I attended the same ‘living with baby’ class at the hospital a few months after leaving my job that I had gone to while on maternity leave. There was a mom there with a set of fraternal twins, girl and boy. They were about a month older than Sophia who was about eleven months. Their mom mentioned how much they loved story time and that they would sit intently listening to stories. I was hopeful that Sophia would soon act the same. Then she mentioned that they had been that way for quite a while. I didn’t feel as optimistic.
Finally, about three months ago, at nineteen months, Sophia began to show interest in books beyond spreading them all over the floor. At first there were two that she carried around with her everywhere, one called “Happy Baby Words” by Rodger Priddy that is in English and Spanish and another called “Helping” published by Berryland Books. The second one is supposed to come in a pack of three or four books but Sophia picked this one out at a secondhand store. It’s all of four pages and very cute at first. After several hundred readings, it begins to drag.
Days later Sophia added two more books to her carry everywhere collection. The letters “S” and “T” from the Baby Einstein box collection were not to be left out of anything. I don’t know if it’s the shape of the letters or the little animal pictures on the front that draw her to these two particular books, but I’ve shuffled them within their box and she always picked the same two books out of the bunch and it shows. Those are the stickiest and most worn two books in the box.
Two weeks ago, on July sixth, I attempted potty training her for two hours. Kurt and I had heard some special news report where the doctor said the child is ready/can start being trained when he or she starts hiding when they go potty and starts showing a preference for being dry. I was excited. I am so tired of diaper changes and having her kick me the entire time I try to change her.
I put a gate up in our downstairs, blocking the rest of the house. I read the two potty books I bought at Half Price Books weeks prior, “Once Upon a Potty” by Alona Frankel and “Sara’s Potty” by Harriet Ziefert. I showed her the potty that we’ve had sitting in the main bathroom for weeks. I asked her to sit on it, and she did. I thought, “Wow this’ll be a piece of cake.” I changed her diaper, let her run nekkid from the waist down, and set a timer for twenty minutes. I figured I’d have her sit on her potty and read the potty books to her regardless of whether she had to go or not.
She peed before the timer went off. I expected that, really I did. I cleaned it up and set the timer again. Again she peed before the timer went off, so the next time I set it for ten minutes. She wanted to eat so we went upstairs, half nekkid, and she went again before the timer. She peed on the chair and it spilled onto the hardwood floor. I moved her to a different chair, cleaned up the mess, and then she went again on the second chair. I hadn’t even reset the timer yet. I moved her back to the first chair, cleaned up the mess, and reset the timer. After she finished eating, we went back downstairs to the tiled floor where she promptly peed again this time slipping on the tile. I was done. Clearly this wasn’t working. I simply couldn’t get her to the potty on time and she had no clue what I was wanting.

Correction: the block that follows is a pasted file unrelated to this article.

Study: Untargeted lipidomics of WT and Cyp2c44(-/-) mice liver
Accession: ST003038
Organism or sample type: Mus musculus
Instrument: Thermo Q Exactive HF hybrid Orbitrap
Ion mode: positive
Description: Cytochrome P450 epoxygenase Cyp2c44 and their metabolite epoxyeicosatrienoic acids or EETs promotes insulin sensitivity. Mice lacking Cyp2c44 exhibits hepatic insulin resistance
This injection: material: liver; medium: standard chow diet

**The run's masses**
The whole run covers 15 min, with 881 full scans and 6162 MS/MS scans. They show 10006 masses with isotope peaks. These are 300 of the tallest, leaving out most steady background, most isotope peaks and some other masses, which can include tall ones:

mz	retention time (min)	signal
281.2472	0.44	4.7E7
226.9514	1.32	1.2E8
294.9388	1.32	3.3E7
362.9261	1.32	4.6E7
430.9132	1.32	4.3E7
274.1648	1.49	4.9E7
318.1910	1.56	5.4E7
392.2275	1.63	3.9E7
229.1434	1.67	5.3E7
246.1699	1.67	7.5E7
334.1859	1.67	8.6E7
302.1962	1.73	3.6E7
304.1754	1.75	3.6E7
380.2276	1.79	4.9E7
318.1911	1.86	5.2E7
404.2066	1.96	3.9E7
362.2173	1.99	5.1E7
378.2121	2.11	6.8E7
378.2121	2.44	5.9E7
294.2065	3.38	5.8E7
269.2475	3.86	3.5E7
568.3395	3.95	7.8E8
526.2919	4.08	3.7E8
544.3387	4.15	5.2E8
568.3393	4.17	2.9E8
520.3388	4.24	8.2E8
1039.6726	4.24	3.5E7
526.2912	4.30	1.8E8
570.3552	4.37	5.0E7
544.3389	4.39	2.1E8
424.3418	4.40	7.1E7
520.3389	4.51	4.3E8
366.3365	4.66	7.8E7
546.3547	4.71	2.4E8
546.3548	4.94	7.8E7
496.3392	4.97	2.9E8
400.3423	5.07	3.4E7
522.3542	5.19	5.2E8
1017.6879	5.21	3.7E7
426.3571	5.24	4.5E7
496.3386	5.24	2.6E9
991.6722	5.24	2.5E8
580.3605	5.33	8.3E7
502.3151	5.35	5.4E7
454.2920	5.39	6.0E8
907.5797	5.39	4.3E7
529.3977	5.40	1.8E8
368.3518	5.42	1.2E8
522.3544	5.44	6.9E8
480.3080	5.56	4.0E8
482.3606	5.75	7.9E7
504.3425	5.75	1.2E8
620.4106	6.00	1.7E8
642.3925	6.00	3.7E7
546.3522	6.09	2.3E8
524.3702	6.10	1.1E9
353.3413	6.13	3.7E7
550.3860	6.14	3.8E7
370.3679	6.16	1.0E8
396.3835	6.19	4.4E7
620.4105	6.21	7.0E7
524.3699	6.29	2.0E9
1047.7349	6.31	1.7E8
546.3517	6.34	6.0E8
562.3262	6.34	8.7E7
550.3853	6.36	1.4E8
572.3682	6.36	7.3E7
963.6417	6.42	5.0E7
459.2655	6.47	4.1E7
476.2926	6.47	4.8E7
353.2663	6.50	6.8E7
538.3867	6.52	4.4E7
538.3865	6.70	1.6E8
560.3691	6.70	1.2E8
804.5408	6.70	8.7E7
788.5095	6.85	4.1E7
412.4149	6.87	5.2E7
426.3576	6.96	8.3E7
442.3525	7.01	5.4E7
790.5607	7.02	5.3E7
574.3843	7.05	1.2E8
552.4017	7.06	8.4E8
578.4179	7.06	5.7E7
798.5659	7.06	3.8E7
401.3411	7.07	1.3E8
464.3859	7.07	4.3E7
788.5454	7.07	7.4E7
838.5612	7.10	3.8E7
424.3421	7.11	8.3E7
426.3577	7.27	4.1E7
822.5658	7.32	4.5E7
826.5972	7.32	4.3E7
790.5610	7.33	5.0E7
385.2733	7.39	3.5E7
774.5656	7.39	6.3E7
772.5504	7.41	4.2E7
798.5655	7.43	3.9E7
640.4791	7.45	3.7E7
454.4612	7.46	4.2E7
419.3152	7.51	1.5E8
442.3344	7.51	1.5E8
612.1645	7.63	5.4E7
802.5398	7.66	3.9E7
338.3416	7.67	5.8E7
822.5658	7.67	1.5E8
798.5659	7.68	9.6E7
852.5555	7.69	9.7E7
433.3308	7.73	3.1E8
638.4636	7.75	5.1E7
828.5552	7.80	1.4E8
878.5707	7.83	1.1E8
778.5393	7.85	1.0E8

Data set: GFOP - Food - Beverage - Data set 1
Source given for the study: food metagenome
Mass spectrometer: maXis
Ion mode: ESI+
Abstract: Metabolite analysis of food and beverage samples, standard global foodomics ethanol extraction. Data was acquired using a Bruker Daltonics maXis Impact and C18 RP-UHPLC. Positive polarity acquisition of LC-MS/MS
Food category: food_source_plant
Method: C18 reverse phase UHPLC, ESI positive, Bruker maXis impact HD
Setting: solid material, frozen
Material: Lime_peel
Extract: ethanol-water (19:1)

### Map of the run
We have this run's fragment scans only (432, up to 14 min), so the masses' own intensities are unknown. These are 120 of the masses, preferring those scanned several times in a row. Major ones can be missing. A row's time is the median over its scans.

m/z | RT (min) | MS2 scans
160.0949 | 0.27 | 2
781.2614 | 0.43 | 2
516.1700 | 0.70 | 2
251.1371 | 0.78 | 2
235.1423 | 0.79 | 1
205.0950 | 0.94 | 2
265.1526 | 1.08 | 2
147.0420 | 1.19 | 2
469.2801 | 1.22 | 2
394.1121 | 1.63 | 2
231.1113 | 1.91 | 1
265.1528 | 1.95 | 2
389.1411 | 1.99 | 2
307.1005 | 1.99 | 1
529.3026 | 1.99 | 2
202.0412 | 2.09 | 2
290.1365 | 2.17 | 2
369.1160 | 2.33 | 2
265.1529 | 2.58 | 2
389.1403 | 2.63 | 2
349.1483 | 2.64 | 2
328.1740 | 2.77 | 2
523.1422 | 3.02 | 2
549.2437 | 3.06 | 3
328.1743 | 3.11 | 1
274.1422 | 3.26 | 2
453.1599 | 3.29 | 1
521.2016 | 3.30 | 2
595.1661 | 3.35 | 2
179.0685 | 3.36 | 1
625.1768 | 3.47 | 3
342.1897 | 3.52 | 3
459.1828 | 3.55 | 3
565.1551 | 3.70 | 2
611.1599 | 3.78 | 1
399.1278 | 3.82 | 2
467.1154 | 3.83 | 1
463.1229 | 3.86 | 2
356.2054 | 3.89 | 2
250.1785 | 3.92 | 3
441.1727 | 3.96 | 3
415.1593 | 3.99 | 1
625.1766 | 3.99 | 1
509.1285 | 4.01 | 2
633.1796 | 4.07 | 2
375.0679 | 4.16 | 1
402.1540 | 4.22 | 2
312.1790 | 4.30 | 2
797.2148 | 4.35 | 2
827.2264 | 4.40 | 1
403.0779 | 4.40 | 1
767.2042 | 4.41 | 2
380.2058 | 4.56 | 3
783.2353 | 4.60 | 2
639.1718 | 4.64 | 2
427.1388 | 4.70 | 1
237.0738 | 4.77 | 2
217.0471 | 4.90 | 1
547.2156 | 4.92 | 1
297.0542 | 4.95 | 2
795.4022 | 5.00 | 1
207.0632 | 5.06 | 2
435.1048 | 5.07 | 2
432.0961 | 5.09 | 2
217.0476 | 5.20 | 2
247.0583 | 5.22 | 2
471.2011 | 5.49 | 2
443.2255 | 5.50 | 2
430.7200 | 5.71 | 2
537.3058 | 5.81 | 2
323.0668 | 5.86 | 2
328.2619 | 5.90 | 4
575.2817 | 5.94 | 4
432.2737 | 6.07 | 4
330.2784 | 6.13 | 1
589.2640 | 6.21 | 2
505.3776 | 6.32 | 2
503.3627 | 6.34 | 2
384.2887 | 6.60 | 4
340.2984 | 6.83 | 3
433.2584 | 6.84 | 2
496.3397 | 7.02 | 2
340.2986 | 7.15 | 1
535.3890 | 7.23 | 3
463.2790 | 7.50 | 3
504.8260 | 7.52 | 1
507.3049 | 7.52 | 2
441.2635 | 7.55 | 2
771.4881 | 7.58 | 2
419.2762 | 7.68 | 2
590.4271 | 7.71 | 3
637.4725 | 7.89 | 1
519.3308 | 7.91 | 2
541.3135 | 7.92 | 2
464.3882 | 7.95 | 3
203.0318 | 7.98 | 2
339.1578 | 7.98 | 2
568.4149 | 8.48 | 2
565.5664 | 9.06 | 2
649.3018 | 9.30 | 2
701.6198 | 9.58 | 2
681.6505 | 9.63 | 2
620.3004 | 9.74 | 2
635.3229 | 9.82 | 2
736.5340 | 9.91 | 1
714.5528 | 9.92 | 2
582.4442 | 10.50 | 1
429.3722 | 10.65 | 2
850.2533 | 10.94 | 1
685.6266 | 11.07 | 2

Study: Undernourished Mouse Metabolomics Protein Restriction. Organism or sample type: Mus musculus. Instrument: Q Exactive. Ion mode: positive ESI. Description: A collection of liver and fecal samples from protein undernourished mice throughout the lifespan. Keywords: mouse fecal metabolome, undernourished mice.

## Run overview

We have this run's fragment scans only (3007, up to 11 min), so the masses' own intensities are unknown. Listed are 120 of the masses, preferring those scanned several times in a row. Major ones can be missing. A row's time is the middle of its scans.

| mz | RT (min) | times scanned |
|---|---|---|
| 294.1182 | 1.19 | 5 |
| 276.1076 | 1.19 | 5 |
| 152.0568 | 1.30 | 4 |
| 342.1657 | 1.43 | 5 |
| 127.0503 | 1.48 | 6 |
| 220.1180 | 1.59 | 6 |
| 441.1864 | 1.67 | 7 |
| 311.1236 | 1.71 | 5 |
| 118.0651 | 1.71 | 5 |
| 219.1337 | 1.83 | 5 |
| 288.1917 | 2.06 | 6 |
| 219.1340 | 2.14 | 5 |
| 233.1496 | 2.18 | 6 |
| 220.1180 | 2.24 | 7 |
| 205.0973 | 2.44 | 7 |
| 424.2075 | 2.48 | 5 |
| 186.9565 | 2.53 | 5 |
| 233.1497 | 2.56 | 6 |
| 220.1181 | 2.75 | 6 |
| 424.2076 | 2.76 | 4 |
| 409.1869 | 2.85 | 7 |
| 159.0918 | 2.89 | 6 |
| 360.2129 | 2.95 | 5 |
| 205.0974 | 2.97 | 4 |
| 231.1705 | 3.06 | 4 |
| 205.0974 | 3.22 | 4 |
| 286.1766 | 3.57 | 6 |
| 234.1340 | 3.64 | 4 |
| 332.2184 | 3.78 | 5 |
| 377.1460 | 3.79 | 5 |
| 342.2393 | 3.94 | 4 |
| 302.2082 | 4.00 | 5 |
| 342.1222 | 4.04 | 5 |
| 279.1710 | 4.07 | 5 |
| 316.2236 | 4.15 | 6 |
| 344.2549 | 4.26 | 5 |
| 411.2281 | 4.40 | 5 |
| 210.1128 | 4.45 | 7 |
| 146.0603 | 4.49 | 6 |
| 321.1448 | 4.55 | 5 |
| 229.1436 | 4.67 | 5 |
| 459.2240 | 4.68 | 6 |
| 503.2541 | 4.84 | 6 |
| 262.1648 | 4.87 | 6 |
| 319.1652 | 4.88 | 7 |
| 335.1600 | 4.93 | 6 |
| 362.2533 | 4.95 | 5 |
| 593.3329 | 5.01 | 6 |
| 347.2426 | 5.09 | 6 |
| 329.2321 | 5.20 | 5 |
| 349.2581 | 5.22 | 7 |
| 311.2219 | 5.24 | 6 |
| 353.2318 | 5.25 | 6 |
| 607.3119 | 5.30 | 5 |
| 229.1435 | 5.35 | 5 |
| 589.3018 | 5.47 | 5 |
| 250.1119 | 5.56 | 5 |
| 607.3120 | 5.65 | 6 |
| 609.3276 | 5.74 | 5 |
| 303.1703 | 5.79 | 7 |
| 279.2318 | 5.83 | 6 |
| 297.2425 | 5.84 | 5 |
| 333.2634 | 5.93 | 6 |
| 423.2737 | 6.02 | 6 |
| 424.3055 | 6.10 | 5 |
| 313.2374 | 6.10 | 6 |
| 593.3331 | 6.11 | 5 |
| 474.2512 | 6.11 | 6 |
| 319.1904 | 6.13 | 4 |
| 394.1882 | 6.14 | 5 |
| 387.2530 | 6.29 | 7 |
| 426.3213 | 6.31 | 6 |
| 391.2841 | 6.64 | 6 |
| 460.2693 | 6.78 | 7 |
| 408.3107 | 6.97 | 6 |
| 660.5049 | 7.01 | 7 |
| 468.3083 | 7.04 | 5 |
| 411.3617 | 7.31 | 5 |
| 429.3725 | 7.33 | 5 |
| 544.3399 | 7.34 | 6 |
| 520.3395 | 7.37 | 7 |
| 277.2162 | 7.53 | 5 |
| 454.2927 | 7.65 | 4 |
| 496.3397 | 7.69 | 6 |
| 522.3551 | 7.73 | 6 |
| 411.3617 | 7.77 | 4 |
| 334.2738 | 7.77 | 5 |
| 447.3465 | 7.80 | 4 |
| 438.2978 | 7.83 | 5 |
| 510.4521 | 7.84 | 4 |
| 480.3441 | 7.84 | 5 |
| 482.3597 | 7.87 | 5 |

After all that she dropped the letter books for the two potty books. I view this as a sign that the experience didn’t scar her for life. Unfortunately, she’s using the books to scar me. Her favorite seems to be the one that annoys the crap out of me, “Once Upon a Potty”. I can’t tell you how many times I’ve had to read it, probably twenty times a day. It’s pure torture.
I like some of the ideas used in the book like naming some of the body parts other than the potty focus, but the names used for the private parts and elimination are irritating. I mean who the hell calls a vagina a pee-pee? And this is a book specifically for girls. I may not use the more medial terms, urinate and defecate, for elimination but I also don’t use wee-wee and poo-poo. Those are silly words. I changed the words that I read and had to tell Kurt what we will be using.
Kurt reading the potty book: …And just like you, Prudence has a body, and this body has many nice and useful parts: A head for thinking…
Kurt calling to me: What are we calling it?
Me: A VAH-GUH-EYE-NAH!
Kurt back to reading: A Vaahhh-gu-EYE-Nuh for making pee
The board book version of Mr. Brown Can MOO! Can You? By Dr. Seuss has also made her list. Someone told me that animal sounds count as words, so I’m crediting this book with adding two new words to Sophia’s limited vocabulary, “Kopp” and “Biz” (Klopp and Buzz). “Kopp” is of course the sound of horse feet and “Biz” is the sound that bees make. She only uses these words when reading the book herself. She doesn’t use them on the correct pages, but they’re associated with this particular book. This brings her total number of words (including signs) to a whopping thirteen. Not very impressive.
Her current signs are: milk, more, eat, apple, and banana. Her actual spoken words consist of: daddy, hi, cheese, cat, bye, momma, and now klopp and buzz. I’m waiting for that vocabulary explosion I keep hearing about. According to an article I found in Scientific America Kurt is enabling this explosion by telling Sophia that “Friend” must stay home because he is agoraphobic, so I should be hearing an explosion of words by her second birthday…in two months.
McMurray says. But “to explain the big picture, it’s much, much simpler. … Anytime you have more difficult than easy words [the learning curve] will have this property.”